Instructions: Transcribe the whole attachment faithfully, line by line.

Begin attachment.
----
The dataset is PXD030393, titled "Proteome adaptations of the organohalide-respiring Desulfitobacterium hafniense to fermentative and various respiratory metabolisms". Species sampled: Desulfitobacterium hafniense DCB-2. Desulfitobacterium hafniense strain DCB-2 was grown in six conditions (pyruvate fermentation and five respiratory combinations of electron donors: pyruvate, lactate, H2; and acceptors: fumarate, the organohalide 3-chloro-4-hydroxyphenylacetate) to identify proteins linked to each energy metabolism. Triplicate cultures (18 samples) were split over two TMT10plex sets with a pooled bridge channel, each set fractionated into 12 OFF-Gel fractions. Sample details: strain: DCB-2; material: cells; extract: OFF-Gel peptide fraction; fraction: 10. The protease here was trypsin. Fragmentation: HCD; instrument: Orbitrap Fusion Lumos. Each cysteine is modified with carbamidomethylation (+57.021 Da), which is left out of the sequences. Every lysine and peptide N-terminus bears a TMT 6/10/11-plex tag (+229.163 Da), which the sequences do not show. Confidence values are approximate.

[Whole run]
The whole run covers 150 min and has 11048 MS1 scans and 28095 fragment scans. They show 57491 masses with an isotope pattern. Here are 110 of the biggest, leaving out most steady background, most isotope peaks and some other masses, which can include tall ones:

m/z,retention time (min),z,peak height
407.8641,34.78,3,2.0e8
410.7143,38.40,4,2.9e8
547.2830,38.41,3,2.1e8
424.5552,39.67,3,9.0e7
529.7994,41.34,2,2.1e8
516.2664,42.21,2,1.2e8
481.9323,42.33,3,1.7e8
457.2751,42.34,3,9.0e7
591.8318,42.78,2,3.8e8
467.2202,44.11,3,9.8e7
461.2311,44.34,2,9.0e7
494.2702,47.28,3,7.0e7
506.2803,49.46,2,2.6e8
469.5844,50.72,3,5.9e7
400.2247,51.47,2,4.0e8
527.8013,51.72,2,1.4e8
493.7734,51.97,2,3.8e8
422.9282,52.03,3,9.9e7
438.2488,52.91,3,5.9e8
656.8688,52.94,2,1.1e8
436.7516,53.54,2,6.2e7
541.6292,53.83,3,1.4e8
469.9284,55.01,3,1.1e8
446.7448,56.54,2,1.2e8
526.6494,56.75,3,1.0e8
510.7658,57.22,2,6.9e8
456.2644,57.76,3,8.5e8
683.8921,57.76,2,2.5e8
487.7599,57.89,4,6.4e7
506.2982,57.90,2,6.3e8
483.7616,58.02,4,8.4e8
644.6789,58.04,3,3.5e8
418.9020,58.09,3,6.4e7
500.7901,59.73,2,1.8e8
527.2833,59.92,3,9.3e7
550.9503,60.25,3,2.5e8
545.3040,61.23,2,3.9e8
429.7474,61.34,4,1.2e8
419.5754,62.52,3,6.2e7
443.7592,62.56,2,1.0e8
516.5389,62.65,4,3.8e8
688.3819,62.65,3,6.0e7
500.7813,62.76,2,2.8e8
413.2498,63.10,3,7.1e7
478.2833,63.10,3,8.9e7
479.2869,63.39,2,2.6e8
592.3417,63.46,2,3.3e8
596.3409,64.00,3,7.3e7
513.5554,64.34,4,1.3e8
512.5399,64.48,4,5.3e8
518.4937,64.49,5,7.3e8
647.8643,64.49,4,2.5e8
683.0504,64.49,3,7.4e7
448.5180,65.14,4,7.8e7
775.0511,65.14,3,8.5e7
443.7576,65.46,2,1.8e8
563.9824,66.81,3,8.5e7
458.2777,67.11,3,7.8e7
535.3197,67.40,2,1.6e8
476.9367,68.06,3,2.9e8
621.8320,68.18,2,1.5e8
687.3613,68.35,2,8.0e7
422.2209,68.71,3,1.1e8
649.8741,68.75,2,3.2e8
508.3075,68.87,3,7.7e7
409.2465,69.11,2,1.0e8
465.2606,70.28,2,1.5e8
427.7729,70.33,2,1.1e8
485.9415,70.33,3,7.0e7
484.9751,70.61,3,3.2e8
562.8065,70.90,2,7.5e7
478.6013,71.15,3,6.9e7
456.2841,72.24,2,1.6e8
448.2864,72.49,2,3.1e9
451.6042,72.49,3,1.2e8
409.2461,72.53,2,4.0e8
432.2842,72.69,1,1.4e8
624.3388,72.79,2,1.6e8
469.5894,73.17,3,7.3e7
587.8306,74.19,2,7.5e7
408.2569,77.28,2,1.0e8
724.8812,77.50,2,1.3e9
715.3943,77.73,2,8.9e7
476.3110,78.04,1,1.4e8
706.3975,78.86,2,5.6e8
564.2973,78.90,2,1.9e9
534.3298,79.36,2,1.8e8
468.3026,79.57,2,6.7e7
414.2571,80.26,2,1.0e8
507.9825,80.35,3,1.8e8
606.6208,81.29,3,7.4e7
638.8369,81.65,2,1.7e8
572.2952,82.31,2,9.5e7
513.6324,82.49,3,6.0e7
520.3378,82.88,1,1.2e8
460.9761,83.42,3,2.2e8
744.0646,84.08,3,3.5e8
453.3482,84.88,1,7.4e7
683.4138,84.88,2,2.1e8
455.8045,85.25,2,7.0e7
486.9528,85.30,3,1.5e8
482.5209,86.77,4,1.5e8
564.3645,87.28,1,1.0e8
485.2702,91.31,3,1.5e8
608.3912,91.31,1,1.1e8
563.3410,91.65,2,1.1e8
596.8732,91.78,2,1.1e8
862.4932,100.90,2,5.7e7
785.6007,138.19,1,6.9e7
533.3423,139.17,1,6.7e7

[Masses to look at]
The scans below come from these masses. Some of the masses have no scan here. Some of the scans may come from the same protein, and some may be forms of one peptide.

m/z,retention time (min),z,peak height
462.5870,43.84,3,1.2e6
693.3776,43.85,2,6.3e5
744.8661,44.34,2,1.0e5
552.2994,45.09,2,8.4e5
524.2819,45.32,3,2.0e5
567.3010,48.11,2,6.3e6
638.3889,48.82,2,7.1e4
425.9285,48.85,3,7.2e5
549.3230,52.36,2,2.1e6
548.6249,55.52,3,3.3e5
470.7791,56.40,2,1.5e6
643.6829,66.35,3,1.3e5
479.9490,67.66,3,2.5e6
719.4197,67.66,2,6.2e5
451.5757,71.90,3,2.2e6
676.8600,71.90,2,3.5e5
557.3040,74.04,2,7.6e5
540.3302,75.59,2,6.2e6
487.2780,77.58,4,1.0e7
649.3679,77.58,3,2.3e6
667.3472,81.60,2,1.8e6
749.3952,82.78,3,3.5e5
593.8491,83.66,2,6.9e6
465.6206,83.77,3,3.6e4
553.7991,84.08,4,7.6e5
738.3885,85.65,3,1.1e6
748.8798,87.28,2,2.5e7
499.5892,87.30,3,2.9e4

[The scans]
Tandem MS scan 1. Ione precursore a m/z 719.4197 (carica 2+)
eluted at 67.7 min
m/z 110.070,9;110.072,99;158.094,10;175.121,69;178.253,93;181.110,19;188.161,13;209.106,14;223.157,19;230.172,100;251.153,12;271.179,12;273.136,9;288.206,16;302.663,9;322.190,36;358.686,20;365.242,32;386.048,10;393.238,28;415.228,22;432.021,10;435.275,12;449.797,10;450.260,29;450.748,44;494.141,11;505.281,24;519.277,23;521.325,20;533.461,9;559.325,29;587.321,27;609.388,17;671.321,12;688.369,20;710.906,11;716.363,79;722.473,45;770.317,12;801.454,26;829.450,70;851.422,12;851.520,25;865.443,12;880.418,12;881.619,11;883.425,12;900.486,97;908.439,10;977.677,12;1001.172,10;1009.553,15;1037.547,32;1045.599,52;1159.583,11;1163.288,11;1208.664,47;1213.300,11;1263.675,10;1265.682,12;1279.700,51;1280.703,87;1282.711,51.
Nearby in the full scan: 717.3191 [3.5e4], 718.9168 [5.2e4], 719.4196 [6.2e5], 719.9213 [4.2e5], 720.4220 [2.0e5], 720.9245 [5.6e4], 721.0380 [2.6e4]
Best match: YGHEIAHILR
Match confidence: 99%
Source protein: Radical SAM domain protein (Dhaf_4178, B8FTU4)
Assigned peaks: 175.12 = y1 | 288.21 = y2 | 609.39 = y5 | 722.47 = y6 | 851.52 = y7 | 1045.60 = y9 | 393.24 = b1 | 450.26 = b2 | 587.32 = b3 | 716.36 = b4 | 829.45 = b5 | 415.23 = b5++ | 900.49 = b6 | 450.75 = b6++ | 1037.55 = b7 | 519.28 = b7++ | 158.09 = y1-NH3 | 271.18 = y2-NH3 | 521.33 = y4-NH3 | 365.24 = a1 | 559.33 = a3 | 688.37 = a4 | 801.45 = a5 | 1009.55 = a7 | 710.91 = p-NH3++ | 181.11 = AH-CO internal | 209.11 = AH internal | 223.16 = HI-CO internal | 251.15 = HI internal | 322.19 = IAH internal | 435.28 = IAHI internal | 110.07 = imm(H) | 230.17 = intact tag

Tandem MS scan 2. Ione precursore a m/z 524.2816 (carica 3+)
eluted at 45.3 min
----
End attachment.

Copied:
The dataset is PXD030393, titled "Proteome adaptations of the organohalide-respiring Desulfitobacterium hafniense to fermentative and various respiratory metabolisms". Species sampled: Desulfitobacterium hafniense DCB-2. Desulfitobacterium hafniense strain DCB-2 was grown in six conditions (pyruvate fermentation and five respiratory combinations of electron donors: pyruvate, lactate, H2; and acceptors: fumarate, the organohalide 3-chloro-4-hydroxyphenylacetate) to identify proteins linked to each energy metabolism. Triplicate cultures (18 samples) were split over two TMT10plex sets with a pooled bridge channel, each set fractionated into 12 OFF-Gel fractions. Sample details: strain: DCB-2; material: cells; extract: OFF-Gel peptide fraction; fraction: 10. The protease here was trypsin. Fragmentation: HCD; instrument: Orbitrap Fusion Lumos. Each cysteine is modified with carbamidomethylation (+57.021 Da), which is left out of the sequences. Every lysine and peptide N-terminus bears a TMT 6/10/11-plex tag (+229.163 Da), which the sequences do not show. Confidence values are approximate.

[Whole run]
The whole run covers 150 min and has 11048 MS1 scans and 28095 fragment scans. They show 57491 masses with an isotope pattern. Here are 110 of the biggest, leaving out most steady background, most isotope peaks and some other masses, which can include tall ones:

m/z,retention time (min),z,peak height
407.8641,34.78,3,2.0e8
410.7143,38.40,4,2.9e8
547.2830,38.41,3,2.1e8
424.5552,39.67,3,9.0e7
529.7994,41.34,2,2.1e8
516.2664,42.21,2,1.2e8
481.9323,42.33,3,1.7e8
457.2751,42.34,3,9.0e7
591.8318,42.78,2,3.8e8
467.2202,44.11,3,9.8e7
461.2311,44.34,2,9.0e7
494.2702,47.28,3,7.0e7
506.2803,49.46,2,2.6e8
469.5844,50.72,3,5.9e7
400.2247,51.47,2,4.0e8
527.8013,51.72,2,1.4e8
493.7734,51.97,2,3.8e8
422.9282,52.03,3,9.9e7
438.2488,52.91,3,5.9e8
656.8688,52.94,2,1.1e8
436.7516,53.54,2,6.2e7
541.6292,53.83,3,1.4e8
469.9284,55.01,3,1.1e8
446.7448,56.54,2,1.2e8
526.6494,56.75,3,1.0e8
510.7658,57.22,2,6.9e8
456.2644,57.76,3,8.5e8
683.8921,57.76,2,2.5e8
487.7599,57.89,4,6.4e7
506.2982,57.90,2,6.3e8
483.7616,58.02,4,8.4e8
644.6789,58.04,3,3.5e8
418.9020,58.09,3,6.4e7
500.7901,59.73,2,1.8e8
527.2833,59.92,3,9.3e7
550.9503,60.25,3,2.5e8
545.3040,61.23,2,3.9e8
429.7474,61.34,4,1.2e8
419.5754,62.52,3,6.2e7
443.7592,62.56,2,1.0e8
516.5389,62.65,4,3.8e8
688.3819,62.65,3,6.0e7
500.7813,62.76,2,2.8e8
413.2498,63.10,3,7.1e7
478.2833,63.10,3,8.9e7
479.2869,63.39,2,2.6e8
592.3417,63.46,2,3.3e8
596.3409,64.00,3,7.3e7
513.5554,64.34,4,1.3e8
512.5399,64.48,4,5.3e8
518.4937,64.49,5,7.3e8
647.8643,64.49,4,2.5e8
683.0504,64.49,3,7.4e7
448.5180,65.14,4,7.8e7
775.0511,65.14,3,8.5e7
443.7576,65.46,2,1.8e8
563.9824,66.81,3,8.5e7
458.2777,67.11,3,7.8e7
535.3197,67.40,2,1.6e8
476.9367,68.06,3,2.9e8
621.8320,68.18,2,1.5e8
687.3613,68.35,2,8.0e7
422.2209,68.71,3,1.1e8
649.8741,68.75,2,3.2e8
508.3075,68.87,3,7.7e7
409.2465,69.11,2,1.0e8
465.2606,70.28,2,1.5e8
427.7729,70.33,2,1.1e8
485.9415,70.33,3,7.0e7
484.9751,70.61,3,3.2e8
562.8065,70.90,2,7.5e7
478.6013,71.15,3,6.9e7
456.2841,72.24,2,1.6e8
448.2864,72.49,2,3.1e9
451.6042,72.49,3,1.2e8
409.2461,72.53,2,4.0e8
432.2842,72.69,1,1.4e8
624.3388,72.79,2,1.6e8
469.5894,73.17,3,7.3e7
587.8306,74.19,2,7.5e7
408.2569,77.28,2,1.0e8
724.8812,77.50,2,1.3e9
715.3943,77.73,2,8.9e7
476.3110,78.04,1,1.4e8
706.3975,78.86,2,5.6e8
564.2973,78.90,2,1.9e9
534.3298,79.36,2,1.8e8
468.3026,79.57,2,6.7e7
414.2571,80.26,2,1.0e8
507.9825,80.35,3,1.8e8
606.6208,81.29,3,7.4e7
638.8369,81.65,2,1.7e8
572.2952,82.31,2,9.5e7
513.6324,82.49,3,6.0e7
520.3378,82.88,1,1.2e8
460.9761,83.42,3,2.2e8
744.0646,84.08,3,3.5e8
453.3482,84.88,1,7.4e7
683.4138,84.88,2,2.1e8
455.8045,85.25,2,7.0e7
486.9528,85.30,3,1.5e8
482.5209,86.77,4,1.5e8
564.3645,87.28,1,1.0e8
485.2702,91.31,3,1.5e8
608.3912,91.31,1,1.1e8
563.3410,91.65,2,1.1e8
596.8732,91.78,2,1.1e8
862.4932,100.90,2,5.7e7
785.6007,138.19,1,6.9e7
533.3423,139.17,1,6.7e7

[Masses to look at]
The scans below come from these masses. Some of the masses have no scan here. Some of the scans may come from the same protein, and some may be forms of one peptide.

m/z,retention time (min),z,peak height
462.5870,43.84,3,1.2e6
693.3776,43.85,2,6.3e5
744.8661,44.34,2,1.0e5
552.2994,45.09,2,8.4e5
524.2819,45.32,3,2.0e5
567.3010,48.11,2,6.3e6
638.3889,48.82,2,7.1e4
425.9285,48.85,3,7.2e5
549.3230,52.36,2,2.1e6
548.6249,55.52,3,3.3e5
470.7791,56.40,2,1.5e6
643.6829,66.35,3,1.3e5
479.9490,67.66,3,2.5e6
719.4197,67.66,2,6.2e5
451.5757,71.90,3,2.2e6
676.8600,71.90,2,3.5e5
557.3040,74.04,2,7.6e5
540.3302,75.59,2,6.2e6
487.2780,77.58,4,1.0e7
649.3679,77.58,3,2.3e6
667.3472,81.60,2,1.8e6
749.3952,82.78,3,3.5e5
593.8491,83.66,2,6.9e6
465.6206,83.77,3,3.6e4
553.7991,84.08,4,7.6e5
738.3885,85.65,3,1.1e6
748.8798,87.28,2,2.5e7
499.5892,87.30,3,2.9e4

[The scans]
Tandem MS scan 1. Ione precursore a m/z 719.4197 (carica 2+)
eluted at 67.7 min
m/z 110.070,9;110.072,99;158.094,10;175.121,69;178.253,93;181.110,19;188.161,13;209.106,14;223.157,19;230.172,100;251.153,12;271.179,12;273.136,9;288.206,16;302.663,9;322.190,36;358.686,20;365.242,32;386.048,10;393.238,28;415.228,22;432.021,10;435.275,12;449.797,10;450.260,29;450.748,44;494.141,11;505.281,24;519.277,23;521.325,20;533.461,9;559.325,29;587.321,27;609.388,17;671.321,12;688.369,20;710.906,11;716.363,79;722.473,45;770.317,12;801.454,26;829.450,70;851.422,12;851.520,25;865.443,12;880.418,12;881.619,11;883.425,12;900.486,97;908.439,10;977.677,12;1001.172,10;1009.553,15;1037.547,32;1045.599,52;1159.583,11;1163.288,11;1208.664,47;1213.300,11;1263.675,10;1265.682,12;1279.700,51;1280.703,87;1282.711,51.
Nearby in the full scan: 717.3191 [3.5e4], 718.9168 [5.2e4], 719.4196 [6.2e5], 719.9213 [4.2e5], 720.4220 [2.0e5], 720.9245 [5.6e4], 721.0380 [2.6e4]
Best match: YGHEIAHILR
Match confidence: 99%
Source protein: Radical SAM domain protein (Dhaf_4178, B8FTU4)
Assigned peaks: 175.12 = y1 | 288.21 = y2 | 609.39 = y5 | 722.47 = y6 | 851.52 = y7 | 1045.60 = y9 | 393.24 = b1 | 450.26 = b2 | 587.32 = b3 | 716.36 = b4 | 829.45 = b5 | 415.23 = b5++ | 900.49 = b6 | 450.75 = b6++ | 1037.55 = b7 | 519.28 = b7++ | 158.09 = y1-NH3 | 271.18 = y2-NH3 | 521.33 = y4-NH3 | 365.24 = a1 | 559.33 = a3 | 688.37 = a4 | 801.45 = a5 | 1009.55 = a7 | 710.91 = p-NH3++ | 181.11 = AH-CO internal | 209.11 = AH internal | 223.16 = HI-CO internal | 251.15 = HI internal | 322.19 = IAH internal | 435.28 = IAHI internal | 110.07 = imm(H) | 230.17 = intact tag

Tandem MS scan 2. Ione precursore a m/z 524.2816 (carica 3+)
eluted at 45.3 min